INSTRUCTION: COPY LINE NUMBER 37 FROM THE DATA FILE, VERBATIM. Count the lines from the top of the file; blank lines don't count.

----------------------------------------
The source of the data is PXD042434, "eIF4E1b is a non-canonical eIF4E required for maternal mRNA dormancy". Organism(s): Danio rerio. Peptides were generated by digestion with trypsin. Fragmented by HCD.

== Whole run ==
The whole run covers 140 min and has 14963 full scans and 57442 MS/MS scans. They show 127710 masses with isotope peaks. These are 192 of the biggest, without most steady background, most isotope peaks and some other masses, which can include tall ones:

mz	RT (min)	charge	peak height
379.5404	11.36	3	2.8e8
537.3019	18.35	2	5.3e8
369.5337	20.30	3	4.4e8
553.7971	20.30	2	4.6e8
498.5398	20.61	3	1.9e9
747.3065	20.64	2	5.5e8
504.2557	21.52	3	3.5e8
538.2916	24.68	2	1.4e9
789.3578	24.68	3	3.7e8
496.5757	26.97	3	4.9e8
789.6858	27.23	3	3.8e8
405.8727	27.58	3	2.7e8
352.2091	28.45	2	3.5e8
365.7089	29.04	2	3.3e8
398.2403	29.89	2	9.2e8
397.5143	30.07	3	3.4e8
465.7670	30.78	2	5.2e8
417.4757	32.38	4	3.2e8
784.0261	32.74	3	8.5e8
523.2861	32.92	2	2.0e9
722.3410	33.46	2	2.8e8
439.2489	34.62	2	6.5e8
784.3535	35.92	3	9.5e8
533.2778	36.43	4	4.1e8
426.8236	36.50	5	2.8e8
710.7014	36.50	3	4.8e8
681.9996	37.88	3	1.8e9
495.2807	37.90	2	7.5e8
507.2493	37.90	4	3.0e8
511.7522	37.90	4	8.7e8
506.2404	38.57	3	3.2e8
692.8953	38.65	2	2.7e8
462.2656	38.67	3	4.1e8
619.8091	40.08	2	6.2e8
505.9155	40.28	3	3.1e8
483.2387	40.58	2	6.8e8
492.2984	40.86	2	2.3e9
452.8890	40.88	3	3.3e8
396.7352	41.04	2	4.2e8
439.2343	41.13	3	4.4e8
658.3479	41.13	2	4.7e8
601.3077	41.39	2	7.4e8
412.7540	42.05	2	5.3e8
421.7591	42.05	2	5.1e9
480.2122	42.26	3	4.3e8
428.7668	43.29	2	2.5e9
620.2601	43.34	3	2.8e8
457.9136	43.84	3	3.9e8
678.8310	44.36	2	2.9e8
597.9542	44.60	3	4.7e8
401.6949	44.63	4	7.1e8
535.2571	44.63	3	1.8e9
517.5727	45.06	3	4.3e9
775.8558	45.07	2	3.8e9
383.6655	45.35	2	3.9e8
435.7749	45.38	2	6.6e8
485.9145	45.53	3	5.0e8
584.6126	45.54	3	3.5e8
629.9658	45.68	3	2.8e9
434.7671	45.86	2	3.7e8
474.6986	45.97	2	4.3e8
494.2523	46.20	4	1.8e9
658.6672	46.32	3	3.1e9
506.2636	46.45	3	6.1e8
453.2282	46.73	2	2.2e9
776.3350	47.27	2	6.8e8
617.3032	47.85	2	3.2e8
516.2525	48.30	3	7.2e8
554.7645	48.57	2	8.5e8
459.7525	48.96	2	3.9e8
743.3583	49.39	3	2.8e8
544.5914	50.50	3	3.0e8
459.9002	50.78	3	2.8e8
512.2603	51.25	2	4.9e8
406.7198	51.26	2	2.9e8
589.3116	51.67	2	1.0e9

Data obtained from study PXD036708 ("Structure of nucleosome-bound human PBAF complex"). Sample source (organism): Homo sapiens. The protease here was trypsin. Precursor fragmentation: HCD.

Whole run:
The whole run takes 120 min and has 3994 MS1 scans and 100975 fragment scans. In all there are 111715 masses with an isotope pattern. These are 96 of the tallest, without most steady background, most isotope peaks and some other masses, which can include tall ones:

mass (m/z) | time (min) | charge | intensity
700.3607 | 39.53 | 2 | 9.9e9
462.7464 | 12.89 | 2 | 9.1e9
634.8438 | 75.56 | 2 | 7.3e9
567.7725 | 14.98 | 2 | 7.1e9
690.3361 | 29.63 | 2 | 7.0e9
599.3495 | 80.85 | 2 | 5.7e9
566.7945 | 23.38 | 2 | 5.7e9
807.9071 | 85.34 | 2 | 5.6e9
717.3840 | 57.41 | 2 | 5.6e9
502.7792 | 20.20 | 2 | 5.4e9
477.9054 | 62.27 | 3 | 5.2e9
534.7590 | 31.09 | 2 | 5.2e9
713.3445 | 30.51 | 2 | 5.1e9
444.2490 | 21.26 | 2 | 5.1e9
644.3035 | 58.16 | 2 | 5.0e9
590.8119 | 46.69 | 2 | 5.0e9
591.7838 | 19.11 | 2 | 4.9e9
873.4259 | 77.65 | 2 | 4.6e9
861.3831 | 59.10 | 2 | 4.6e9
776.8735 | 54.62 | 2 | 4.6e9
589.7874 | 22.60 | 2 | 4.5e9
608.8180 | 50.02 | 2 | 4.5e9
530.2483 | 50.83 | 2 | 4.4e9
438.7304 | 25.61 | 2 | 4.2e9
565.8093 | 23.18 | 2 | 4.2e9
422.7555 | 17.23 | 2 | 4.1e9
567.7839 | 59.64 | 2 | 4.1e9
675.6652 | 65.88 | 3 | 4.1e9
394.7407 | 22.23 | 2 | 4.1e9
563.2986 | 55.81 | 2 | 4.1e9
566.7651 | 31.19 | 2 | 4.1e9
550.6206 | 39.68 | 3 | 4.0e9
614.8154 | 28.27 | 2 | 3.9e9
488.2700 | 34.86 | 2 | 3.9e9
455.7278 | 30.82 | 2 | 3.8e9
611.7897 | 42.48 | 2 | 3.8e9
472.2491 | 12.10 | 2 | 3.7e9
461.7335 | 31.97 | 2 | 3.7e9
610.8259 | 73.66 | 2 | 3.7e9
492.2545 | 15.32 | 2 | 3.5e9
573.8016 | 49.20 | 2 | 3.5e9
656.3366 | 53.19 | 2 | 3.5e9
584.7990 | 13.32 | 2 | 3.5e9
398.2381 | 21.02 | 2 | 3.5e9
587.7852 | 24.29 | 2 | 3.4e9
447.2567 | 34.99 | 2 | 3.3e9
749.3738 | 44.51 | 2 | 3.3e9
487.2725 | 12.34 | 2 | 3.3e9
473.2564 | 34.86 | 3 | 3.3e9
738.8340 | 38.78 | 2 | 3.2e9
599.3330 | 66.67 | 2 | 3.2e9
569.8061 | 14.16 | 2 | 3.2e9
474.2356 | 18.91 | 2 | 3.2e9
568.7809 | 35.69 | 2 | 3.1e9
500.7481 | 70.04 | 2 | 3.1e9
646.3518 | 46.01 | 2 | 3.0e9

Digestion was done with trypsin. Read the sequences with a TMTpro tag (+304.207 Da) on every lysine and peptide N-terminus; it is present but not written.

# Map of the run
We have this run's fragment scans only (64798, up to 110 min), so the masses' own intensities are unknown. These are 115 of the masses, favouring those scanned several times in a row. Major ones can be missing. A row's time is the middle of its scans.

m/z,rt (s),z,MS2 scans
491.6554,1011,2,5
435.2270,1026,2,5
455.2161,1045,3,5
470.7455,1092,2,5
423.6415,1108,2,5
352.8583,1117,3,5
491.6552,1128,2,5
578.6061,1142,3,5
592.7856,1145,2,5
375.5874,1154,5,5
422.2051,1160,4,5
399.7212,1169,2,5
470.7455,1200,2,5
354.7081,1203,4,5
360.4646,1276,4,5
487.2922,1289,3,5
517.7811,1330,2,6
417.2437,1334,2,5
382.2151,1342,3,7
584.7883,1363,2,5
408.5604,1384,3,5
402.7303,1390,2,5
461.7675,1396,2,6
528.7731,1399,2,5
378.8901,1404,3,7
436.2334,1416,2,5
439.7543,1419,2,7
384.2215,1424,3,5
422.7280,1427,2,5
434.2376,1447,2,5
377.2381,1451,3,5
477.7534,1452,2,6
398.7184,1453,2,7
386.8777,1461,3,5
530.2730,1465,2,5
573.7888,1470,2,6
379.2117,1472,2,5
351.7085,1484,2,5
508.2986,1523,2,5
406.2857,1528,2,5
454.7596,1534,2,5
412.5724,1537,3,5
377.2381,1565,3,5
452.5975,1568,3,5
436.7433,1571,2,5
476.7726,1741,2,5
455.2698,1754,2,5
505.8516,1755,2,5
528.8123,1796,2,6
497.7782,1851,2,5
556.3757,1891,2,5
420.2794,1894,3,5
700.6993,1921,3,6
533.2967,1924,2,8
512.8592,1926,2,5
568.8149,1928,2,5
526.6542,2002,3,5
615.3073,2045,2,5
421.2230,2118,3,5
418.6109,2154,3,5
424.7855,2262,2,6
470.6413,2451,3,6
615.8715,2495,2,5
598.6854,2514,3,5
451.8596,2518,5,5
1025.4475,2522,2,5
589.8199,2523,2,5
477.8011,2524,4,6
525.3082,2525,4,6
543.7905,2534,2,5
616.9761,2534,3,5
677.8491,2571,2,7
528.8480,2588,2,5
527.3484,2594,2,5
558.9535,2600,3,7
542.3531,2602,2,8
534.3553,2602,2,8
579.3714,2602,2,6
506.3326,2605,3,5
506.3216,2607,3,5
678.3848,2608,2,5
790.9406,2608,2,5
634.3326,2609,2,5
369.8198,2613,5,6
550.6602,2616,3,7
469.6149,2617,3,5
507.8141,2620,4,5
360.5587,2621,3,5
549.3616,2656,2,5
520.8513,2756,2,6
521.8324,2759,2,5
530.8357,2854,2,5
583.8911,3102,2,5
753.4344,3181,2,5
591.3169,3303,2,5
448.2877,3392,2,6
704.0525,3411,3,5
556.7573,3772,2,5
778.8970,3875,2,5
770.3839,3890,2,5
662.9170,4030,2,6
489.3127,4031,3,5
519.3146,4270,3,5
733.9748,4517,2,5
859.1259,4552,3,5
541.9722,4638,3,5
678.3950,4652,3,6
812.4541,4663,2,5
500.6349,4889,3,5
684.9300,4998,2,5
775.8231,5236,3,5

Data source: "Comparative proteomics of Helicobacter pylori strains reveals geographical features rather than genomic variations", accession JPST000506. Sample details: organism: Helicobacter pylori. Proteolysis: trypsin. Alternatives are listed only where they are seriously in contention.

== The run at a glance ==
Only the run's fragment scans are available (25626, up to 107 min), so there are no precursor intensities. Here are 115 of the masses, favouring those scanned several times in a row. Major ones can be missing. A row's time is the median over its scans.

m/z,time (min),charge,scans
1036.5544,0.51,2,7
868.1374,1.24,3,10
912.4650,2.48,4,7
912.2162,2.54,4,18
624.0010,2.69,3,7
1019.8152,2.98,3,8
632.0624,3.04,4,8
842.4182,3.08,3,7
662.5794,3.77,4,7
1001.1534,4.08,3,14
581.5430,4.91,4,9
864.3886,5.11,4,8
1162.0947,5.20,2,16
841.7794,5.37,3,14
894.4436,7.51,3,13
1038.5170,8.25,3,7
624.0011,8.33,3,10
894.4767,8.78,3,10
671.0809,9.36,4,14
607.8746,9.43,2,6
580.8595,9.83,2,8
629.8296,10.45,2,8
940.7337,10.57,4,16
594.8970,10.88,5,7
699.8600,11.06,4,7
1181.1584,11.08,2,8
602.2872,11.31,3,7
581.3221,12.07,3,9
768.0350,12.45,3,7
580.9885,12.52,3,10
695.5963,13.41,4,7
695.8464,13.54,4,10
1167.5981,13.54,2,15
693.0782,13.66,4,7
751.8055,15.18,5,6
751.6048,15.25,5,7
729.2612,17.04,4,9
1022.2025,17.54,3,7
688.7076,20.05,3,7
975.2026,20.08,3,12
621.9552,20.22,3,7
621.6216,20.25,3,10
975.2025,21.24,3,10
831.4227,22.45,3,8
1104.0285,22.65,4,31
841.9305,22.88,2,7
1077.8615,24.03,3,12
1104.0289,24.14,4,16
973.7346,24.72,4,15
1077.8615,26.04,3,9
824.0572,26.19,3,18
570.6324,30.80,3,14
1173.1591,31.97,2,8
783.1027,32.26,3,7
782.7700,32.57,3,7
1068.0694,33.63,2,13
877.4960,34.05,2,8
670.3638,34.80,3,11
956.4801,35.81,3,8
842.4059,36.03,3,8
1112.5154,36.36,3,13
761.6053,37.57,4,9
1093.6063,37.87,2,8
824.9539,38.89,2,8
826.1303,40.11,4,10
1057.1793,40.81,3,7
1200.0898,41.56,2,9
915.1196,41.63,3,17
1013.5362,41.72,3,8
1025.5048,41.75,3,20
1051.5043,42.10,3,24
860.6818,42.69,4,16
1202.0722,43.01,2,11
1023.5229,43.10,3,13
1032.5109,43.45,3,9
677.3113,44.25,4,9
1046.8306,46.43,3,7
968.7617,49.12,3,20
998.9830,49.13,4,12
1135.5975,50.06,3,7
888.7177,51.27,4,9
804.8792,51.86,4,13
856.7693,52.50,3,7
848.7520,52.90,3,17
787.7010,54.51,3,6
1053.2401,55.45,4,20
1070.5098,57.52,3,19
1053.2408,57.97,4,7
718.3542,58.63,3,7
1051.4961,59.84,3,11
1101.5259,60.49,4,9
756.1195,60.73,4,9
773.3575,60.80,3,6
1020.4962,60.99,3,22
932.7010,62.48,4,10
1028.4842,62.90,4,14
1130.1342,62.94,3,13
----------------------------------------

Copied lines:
462.2656	38.67	3	4.1e8